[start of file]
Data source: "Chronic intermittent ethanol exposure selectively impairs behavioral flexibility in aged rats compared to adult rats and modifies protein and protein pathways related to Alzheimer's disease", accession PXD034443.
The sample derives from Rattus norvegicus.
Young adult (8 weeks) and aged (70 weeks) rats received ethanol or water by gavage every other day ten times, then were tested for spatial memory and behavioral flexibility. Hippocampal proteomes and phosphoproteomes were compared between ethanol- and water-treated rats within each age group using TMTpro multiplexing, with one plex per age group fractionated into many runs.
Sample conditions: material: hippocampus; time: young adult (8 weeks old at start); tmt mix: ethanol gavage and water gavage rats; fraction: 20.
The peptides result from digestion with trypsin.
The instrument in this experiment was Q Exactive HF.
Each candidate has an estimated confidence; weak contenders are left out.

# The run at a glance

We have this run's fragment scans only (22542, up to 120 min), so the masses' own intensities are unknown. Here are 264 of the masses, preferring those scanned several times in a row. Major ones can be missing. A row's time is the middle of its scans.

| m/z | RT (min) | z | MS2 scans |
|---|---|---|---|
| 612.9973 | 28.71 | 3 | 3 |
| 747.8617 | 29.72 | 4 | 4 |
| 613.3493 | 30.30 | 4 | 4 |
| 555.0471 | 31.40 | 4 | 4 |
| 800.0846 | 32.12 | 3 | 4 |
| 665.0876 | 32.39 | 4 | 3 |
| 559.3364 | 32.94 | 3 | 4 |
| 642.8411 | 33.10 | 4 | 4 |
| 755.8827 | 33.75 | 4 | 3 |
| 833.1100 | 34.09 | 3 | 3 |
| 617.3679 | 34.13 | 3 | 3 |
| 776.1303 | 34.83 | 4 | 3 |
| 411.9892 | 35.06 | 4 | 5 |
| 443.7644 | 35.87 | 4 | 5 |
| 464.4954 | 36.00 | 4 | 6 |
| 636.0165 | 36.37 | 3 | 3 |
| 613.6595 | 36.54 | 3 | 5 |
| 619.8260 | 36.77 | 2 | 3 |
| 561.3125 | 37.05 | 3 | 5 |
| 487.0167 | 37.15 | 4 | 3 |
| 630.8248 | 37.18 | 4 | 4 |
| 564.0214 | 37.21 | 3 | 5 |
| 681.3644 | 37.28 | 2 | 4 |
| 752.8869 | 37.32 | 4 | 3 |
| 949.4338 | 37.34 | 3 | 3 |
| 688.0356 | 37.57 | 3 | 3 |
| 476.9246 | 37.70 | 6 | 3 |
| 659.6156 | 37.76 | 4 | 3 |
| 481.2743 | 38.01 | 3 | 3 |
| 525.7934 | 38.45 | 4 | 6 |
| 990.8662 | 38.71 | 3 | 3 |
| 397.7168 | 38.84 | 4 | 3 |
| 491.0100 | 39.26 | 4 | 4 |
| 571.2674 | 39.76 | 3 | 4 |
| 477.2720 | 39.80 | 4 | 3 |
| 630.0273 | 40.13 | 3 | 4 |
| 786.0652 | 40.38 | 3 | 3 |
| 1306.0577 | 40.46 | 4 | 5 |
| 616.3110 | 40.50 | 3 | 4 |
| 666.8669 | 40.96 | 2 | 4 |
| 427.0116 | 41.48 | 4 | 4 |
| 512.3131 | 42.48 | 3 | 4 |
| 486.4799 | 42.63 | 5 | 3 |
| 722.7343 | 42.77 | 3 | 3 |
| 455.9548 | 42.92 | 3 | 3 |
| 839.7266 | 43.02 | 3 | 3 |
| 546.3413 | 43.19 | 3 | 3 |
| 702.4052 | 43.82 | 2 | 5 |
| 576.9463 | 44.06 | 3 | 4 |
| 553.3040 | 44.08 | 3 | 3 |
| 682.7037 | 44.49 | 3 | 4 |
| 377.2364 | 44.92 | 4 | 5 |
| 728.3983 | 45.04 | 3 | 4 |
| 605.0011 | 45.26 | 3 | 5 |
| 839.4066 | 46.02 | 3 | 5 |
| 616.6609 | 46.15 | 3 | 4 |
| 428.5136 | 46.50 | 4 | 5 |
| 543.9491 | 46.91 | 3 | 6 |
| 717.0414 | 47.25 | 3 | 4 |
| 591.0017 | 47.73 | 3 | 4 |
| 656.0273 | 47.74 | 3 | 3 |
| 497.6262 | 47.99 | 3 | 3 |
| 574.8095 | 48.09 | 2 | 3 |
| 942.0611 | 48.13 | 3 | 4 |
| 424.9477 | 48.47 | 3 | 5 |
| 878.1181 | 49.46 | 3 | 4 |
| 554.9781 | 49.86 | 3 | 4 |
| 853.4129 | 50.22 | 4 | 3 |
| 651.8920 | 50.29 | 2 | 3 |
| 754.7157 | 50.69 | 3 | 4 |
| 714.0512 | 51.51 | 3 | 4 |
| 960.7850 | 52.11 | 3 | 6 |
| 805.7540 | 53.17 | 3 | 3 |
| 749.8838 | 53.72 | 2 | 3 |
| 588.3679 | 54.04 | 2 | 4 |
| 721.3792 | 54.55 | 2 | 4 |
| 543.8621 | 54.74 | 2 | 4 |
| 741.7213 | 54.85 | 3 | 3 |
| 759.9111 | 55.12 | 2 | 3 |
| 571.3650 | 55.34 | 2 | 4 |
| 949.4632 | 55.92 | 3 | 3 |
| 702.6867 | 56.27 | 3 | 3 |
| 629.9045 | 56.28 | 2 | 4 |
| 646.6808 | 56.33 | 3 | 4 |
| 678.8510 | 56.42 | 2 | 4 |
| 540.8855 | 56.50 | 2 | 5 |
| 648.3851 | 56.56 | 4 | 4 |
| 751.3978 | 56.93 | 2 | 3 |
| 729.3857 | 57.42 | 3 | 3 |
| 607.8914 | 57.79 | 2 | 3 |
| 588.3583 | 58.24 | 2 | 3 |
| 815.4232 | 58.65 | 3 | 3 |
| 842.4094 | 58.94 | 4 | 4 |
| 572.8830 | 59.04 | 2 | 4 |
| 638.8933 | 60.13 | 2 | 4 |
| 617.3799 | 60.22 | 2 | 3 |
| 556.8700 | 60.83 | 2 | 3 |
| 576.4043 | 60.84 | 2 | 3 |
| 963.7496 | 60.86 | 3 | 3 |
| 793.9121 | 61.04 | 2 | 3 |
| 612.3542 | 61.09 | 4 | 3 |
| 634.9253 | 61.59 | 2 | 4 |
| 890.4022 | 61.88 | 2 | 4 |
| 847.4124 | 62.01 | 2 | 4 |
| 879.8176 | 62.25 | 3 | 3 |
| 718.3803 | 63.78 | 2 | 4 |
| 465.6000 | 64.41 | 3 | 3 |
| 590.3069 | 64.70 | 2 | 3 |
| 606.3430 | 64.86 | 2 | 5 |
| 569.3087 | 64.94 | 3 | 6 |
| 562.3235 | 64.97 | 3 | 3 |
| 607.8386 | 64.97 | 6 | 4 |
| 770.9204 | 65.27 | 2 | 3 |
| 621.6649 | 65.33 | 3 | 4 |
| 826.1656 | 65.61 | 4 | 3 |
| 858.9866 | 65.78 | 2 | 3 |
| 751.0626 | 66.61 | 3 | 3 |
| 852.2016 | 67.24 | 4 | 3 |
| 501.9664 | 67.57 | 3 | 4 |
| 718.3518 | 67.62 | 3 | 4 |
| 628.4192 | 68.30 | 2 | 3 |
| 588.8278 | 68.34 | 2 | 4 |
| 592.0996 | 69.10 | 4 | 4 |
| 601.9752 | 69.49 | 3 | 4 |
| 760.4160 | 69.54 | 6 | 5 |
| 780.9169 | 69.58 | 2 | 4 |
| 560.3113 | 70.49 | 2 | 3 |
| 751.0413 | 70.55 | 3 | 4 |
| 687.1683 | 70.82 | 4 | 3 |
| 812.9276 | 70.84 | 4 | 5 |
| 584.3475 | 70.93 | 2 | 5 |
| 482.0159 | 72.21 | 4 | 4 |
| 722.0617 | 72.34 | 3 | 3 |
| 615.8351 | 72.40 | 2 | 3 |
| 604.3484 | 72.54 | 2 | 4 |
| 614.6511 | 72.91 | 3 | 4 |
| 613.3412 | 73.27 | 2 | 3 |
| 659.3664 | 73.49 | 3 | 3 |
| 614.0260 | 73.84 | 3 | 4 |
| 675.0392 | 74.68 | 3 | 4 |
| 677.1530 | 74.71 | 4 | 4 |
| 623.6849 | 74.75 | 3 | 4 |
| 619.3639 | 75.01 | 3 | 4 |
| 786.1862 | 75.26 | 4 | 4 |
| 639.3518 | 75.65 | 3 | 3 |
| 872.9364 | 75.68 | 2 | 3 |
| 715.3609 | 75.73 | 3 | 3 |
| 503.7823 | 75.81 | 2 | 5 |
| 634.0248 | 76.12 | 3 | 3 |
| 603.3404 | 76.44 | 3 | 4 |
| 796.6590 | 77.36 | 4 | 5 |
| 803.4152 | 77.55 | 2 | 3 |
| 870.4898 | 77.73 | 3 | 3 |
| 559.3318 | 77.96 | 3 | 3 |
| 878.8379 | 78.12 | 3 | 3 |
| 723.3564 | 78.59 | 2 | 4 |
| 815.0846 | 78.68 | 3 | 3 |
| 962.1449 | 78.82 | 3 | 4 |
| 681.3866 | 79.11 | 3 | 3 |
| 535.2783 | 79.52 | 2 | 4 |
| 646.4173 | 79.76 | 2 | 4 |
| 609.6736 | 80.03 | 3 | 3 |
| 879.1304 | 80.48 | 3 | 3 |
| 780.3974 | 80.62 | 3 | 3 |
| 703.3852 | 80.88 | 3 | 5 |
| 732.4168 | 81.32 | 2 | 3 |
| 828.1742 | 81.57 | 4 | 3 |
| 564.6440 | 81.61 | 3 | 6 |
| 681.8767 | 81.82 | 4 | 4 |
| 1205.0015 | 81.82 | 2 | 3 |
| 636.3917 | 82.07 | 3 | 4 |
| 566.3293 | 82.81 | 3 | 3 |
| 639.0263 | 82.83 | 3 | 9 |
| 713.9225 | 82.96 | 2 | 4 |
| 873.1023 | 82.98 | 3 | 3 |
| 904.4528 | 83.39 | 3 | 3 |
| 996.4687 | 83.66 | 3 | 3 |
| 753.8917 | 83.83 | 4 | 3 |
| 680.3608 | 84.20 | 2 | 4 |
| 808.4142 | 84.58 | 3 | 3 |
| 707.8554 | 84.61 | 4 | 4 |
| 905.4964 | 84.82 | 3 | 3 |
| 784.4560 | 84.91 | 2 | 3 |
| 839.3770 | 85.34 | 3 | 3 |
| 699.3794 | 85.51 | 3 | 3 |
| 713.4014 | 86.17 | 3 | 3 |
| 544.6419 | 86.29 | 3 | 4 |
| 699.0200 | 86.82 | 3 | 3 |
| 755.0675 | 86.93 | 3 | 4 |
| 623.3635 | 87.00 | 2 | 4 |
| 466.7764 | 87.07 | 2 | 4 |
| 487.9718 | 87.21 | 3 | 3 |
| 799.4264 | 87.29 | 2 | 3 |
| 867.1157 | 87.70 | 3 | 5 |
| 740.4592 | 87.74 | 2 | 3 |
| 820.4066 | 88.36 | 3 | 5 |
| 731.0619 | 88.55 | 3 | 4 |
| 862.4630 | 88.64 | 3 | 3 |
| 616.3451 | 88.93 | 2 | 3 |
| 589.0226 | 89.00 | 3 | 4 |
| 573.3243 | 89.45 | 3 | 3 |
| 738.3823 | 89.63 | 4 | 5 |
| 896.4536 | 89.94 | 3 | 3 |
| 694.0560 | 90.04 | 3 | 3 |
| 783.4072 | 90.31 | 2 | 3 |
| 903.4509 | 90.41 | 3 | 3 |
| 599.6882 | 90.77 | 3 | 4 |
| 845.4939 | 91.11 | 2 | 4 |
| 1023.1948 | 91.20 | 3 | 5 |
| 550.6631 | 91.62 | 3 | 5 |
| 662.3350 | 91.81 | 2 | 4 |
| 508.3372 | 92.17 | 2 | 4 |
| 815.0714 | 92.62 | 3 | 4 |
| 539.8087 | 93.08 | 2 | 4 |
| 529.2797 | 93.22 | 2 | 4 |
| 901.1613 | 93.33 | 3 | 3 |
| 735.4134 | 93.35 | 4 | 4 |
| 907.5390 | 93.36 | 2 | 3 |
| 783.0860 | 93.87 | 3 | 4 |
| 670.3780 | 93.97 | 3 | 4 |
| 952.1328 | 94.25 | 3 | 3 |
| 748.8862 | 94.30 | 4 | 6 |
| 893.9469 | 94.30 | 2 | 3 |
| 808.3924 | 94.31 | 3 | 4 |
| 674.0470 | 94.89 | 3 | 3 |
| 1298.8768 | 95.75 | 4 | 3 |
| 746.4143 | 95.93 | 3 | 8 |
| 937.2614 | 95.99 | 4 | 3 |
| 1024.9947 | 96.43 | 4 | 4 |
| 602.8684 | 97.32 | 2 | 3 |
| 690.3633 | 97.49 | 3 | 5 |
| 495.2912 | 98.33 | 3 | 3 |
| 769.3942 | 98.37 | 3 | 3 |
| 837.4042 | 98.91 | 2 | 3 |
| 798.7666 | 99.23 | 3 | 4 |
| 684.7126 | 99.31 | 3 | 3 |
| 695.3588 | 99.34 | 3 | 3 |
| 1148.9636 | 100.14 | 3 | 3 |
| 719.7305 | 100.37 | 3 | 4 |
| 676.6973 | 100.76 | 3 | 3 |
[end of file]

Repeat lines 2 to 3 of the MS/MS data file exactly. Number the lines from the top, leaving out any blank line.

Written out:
The sample derives from Rattus norvegicus.
Young adult (8 weeks) and aged (70 weeks) rats received ethanol or water by gavage every other day ten times, then were tested for spatial memory and behavioral flexibility. Hippocampal proteomes and phosphoproteomes were compared between ethanol- and water-treated rats within each age group using TMTpro multiplexing, with one plex per age group fractionated into many runs.